[37] Other circuits that have examined the "intersection" of habeas and § 1983 have recognized this distinction. The District of Columbia Circuit held that a § 1983 prisoner suit for injunctive relief need not have been filed as a petition for a writ of habeas corpus when it only sought reinstatement of the prisoner's parole eligibility. Anyanwutaku v. Moore, 151 F.3d 1053, 1055 (D.C. Cir. 1998). The court concluded that because D.C. parole decisions are entirely discretionary, had the petitioner succeeded in his suit "he would have earned nothing more than a 'ticket to get in the door of the parole board.'" Id. at 1056. The court went on to note that "a majority of our sister circuits have held that challenges to state parole procedures whose success would not necessarily result in immediate or speedier release need not be brought in habeas corpus." Id. at 1055-56. In a suit concerning prisoners' reassignment from administrative segregation, the Fifth Circuit stated that "[i]f a favorable determination would not automatically entitle the prisoner to accelerated release, the proper vehicle is a § 1983 suit." Carson v. Johnson, 112 F.3d 818, 820-21 (5th Cir. 1997) (internal quotation marks, ellipsis, alterations, and citation omitted). Because the prisoner's suit "would merely enhance eligibility for accelerated release[, the] . . . suit is properly characterized as a § 1983 suit." Id. at 821 (internal quotation marks and citation omitted). Finally, the Ninth Circuit, in Neal v. Shimoda, 131 F.3d 818 (9th Cir. 1997), held that prisoners' challenges to their sexual offender classification should proceed under § 1983 because the result rendered would determine their eligibility for parole and would not "necessarily shorten their prison sentences by a single day." Id. at 824; see Moran v. Sondalle, 218 F.3d 647 (7th Cir. 2000) (per curiam); Metheny v. Hammonds, 216 F.3d 1307 (11th Cir. 2000), cert. denied, 531 U.S. 1196 (2001).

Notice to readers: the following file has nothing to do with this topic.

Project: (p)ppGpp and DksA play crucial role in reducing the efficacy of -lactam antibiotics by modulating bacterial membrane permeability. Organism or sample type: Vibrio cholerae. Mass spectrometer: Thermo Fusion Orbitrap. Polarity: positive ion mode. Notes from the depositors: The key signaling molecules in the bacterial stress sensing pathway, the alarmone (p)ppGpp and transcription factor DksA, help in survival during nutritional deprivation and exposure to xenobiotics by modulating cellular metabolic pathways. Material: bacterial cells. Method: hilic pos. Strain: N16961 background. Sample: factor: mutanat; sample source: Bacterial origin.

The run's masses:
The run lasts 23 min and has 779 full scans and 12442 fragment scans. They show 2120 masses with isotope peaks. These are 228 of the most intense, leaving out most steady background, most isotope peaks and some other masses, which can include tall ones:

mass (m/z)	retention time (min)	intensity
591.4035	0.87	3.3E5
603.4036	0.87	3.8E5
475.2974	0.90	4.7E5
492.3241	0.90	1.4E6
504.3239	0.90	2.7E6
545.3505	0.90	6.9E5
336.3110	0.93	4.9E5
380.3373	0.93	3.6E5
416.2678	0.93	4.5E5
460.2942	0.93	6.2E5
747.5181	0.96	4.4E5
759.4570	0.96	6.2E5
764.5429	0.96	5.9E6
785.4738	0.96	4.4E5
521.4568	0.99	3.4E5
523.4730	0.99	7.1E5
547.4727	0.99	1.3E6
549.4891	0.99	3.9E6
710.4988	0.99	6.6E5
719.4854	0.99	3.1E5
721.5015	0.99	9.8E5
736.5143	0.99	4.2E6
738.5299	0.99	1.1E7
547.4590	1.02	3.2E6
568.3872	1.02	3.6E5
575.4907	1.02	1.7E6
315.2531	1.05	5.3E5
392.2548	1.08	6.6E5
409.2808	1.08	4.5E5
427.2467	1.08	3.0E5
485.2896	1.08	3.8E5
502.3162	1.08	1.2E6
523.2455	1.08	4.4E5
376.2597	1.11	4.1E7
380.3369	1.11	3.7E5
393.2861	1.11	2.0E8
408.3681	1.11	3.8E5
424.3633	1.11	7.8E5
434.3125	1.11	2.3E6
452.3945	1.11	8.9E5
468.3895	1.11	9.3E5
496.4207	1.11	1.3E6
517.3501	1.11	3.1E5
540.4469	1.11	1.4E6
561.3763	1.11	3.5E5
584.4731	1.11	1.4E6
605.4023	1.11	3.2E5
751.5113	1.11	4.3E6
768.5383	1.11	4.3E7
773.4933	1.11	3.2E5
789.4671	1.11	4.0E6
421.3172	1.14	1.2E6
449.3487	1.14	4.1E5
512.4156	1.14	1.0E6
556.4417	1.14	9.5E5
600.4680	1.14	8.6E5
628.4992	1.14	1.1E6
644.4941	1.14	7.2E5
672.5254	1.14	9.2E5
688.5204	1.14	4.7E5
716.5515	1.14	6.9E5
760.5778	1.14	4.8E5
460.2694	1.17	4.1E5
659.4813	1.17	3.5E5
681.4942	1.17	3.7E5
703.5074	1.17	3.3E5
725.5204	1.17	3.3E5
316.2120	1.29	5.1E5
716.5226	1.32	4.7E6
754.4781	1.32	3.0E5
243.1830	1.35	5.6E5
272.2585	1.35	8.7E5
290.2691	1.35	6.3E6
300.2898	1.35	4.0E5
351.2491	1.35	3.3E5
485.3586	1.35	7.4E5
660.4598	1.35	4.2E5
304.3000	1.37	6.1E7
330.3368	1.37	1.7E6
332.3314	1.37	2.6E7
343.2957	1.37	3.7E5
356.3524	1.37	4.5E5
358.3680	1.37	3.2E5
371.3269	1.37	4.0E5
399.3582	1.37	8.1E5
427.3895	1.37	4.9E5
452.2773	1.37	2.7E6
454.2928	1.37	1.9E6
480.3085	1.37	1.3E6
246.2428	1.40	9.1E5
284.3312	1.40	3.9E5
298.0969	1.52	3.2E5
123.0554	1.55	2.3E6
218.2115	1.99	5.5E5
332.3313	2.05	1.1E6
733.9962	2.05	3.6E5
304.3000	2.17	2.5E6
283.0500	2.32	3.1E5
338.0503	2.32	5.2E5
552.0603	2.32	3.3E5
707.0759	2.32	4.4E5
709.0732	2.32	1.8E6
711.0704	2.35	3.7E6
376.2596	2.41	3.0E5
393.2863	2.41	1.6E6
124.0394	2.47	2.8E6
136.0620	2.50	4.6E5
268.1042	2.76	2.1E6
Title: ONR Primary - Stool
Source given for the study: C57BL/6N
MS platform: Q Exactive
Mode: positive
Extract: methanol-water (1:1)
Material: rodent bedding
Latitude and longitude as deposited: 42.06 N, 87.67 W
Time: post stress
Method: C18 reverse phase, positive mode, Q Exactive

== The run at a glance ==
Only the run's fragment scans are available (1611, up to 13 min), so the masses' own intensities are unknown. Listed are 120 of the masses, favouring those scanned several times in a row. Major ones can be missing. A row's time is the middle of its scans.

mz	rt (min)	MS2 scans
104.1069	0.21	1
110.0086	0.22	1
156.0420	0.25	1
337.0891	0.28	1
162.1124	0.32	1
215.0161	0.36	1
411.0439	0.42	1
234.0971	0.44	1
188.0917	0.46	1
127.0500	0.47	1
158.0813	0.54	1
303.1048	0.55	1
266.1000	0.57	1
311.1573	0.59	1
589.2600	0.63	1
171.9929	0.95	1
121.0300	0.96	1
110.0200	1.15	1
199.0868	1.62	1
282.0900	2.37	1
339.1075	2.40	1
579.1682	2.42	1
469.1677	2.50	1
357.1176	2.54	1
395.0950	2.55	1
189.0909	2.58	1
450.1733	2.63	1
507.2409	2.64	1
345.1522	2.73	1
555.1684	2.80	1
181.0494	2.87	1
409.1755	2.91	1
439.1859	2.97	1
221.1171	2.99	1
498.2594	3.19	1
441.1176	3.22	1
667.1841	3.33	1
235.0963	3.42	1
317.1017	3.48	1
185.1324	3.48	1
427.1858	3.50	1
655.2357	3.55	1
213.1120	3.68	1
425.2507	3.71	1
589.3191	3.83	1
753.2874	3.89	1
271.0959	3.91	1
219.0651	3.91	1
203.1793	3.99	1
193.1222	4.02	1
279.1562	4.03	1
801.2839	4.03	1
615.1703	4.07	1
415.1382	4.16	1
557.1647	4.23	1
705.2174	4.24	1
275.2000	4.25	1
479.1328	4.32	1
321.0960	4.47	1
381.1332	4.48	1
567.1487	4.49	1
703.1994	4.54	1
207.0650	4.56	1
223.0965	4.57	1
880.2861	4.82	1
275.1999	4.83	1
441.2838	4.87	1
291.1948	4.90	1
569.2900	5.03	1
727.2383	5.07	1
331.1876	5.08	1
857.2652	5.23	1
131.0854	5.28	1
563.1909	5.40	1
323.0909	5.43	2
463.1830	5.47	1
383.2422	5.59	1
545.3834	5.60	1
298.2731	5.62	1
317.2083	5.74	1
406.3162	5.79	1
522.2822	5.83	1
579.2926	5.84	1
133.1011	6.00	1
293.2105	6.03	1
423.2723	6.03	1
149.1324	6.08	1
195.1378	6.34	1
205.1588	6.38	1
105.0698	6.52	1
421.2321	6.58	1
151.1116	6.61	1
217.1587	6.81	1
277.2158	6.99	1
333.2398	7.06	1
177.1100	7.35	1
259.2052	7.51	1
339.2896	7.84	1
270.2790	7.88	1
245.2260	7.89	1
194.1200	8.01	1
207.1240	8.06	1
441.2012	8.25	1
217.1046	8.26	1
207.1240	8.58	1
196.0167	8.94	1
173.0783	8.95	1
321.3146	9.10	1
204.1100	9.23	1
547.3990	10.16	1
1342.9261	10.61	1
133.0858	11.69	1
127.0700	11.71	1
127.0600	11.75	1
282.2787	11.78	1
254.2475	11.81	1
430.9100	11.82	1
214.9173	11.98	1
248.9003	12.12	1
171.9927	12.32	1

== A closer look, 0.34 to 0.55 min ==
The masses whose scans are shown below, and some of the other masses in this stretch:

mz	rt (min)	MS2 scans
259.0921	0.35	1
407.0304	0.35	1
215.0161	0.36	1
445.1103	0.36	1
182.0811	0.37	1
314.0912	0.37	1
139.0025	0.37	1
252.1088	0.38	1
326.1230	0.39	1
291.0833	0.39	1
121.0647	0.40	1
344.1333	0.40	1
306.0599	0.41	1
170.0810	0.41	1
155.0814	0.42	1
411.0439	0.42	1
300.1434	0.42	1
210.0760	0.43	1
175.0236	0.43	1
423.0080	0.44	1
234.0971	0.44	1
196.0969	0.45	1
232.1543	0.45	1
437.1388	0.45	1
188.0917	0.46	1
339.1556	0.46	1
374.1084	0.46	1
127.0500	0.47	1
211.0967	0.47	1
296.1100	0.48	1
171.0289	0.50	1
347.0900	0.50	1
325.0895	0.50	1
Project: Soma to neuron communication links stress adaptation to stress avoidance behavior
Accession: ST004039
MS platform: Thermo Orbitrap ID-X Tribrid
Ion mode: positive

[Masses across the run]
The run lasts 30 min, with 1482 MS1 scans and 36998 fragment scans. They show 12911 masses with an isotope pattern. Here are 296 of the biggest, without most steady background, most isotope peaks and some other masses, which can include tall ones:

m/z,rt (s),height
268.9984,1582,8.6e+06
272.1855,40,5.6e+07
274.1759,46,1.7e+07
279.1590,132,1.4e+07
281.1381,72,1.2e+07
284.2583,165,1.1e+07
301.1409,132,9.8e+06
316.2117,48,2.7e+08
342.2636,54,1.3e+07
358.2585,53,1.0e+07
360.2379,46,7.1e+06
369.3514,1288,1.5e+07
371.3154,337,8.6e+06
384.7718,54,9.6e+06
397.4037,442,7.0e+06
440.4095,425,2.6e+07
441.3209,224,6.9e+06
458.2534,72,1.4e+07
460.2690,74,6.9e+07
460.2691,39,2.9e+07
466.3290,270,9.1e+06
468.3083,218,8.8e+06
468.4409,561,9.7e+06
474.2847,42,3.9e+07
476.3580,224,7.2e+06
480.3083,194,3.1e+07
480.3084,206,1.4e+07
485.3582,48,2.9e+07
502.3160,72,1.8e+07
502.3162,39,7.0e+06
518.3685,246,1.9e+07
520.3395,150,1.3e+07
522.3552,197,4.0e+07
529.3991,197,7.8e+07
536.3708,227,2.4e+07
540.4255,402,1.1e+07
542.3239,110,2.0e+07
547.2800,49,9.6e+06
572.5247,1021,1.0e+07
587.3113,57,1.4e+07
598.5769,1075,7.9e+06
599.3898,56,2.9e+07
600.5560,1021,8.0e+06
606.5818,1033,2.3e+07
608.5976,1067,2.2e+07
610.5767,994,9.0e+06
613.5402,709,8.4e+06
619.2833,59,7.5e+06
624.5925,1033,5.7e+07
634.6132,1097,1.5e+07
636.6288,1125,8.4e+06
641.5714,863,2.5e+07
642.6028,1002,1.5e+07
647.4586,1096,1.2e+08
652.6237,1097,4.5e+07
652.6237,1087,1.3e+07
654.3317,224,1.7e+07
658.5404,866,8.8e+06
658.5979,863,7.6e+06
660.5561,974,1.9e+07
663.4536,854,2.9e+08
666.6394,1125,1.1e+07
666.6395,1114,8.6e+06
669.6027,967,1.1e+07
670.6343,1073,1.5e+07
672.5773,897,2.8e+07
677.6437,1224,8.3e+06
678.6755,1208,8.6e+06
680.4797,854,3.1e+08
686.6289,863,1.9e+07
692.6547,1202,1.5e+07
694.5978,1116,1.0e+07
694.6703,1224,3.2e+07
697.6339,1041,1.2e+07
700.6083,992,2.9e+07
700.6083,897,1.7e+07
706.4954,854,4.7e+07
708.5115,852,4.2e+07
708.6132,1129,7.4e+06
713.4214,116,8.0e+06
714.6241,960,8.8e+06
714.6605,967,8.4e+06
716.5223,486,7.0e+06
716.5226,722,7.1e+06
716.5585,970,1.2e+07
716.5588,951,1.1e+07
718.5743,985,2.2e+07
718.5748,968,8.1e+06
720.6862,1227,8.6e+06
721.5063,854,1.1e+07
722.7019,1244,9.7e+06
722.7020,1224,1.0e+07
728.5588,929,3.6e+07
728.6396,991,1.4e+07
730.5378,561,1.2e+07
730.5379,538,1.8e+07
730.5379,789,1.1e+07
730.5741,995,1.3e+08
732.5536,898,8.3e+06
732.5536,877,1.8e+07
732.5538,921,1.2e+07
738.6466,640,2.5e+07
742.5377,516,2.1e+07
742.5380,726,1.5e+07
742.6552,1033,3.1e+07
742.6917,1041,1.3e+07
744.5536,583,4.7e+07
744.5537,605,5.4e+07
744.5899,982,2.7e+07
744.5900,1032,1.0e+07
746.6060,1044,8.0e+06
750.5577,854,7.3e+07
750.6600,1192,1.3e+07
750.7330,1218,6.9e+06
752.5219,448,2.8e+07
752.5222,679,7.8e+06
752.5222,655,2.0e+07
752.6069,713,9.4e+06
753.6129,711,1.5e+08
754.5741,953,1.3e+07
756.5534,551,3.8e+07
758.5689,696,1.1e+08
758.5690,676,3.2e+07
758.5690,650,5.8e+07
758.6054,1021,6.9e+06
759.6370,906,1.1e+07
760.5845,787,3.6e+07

[38] We are persuaded that these courts have reached the correct result. Therefore, our unpublished decisions notwithstanding, we now join our sister circuits and hold that when a prisoner challenges his parole eligibility, and the challenge does not necessarily affect the duration of his confinement, the suit is cognizable under § 1983. Dotson's suit, "even if successful, will not demonstrate the invalidity of any outstanding criminal judgment against the plaintiff, [and so] the action should be allowed to proceed." Heck, 512 U.S. at 487. A suit seeking reinstatement of a prisoner's parole eligibility is not a "challenge to the fact or duration of his confinement." Preiser, 411 U.S. at 489.

[39] Ohio has a completely discretionary parole system. Ohio Rev. Code § 2967.03; State ex rel. Blake v. Shoemaker, 446 N.E.2d 169, 170 (Ohio 1983) (per curiam). Merely granting Dotson parole eligibility does not affect the duration or validity of his sentence. As the D.C. Circuit phrased it, Dotson's requested relief would only get him "in the door." Admittedly, whether Dotson is eligible for parole has, what could be termed, a "qualitative effect" on his sentence--a sentence served with parole eligibility is more desirable than one without. Nevertheless, as early as Preiser the Supreme Court held that the determination of whether a suit is cognizable under § 1983, or more properly heard pursuant to the habeas statutes, turns on whether the "prisoner is challenging the very fact or duration of his physical imprisonment." 411 U.S. at 500. The duration of Dotson's imprisonment will not necessarily be affected if he gains parole eligibility.

[40] III.

[41] The district court erred in holding that Dotson's challenge to his parole eligibility was not cognizable under § 1983. Therefore, we REVERSE the district court's judgment and REMAND for further proceedings.


[43] R. GUY COLE, JR., Circuit Judge, concurring.

[44] Only one legal question is at issue here: whether, as set forth in Preiser v. Rodriguez, 411 U.S. 475 (1973), the writ of habeas corpus provides the exclusive remedy for petitioner's challenge to the scheduling of his parole hearing. I conclude that the writ of habeas corpus does not provide the exclusive remedy for petitioner's challenge and, for that reason, he may bring a § 1983 action.

[45] The writ of habeas corpus provides the exclusive remedy for challenges that necessarily imply the invalidity of the fact or duration of a prisoner's confinement. See Edwards v. Balisok, 520 U.S. 641, 646, 648 (1997); Heck v. Humphrey, 512 U.S. 477, 486-87 (1994); Anyanwutaku v. Moore, 151 F.3d 1053, 1055-56 (D.C. Cir. 1998); Neal v. Shimoda, 131 F.3d 818, 824 (9th Cir. 1997). Here, petitioner appeals only the scheduling of his release hearing. Neither outcome of that decision -- rescheduling the hearing or not rescheduling the hearing -- necessarily implies the invalidity of petitioner's continued confinement. Thus, because petitioner does not challenge a release decision, the writ of habeas corpus is not petitioner's exclusive remedy and he may challenge it through a § 1983 action. For this reason, I concur in reversing the district court's dismissal.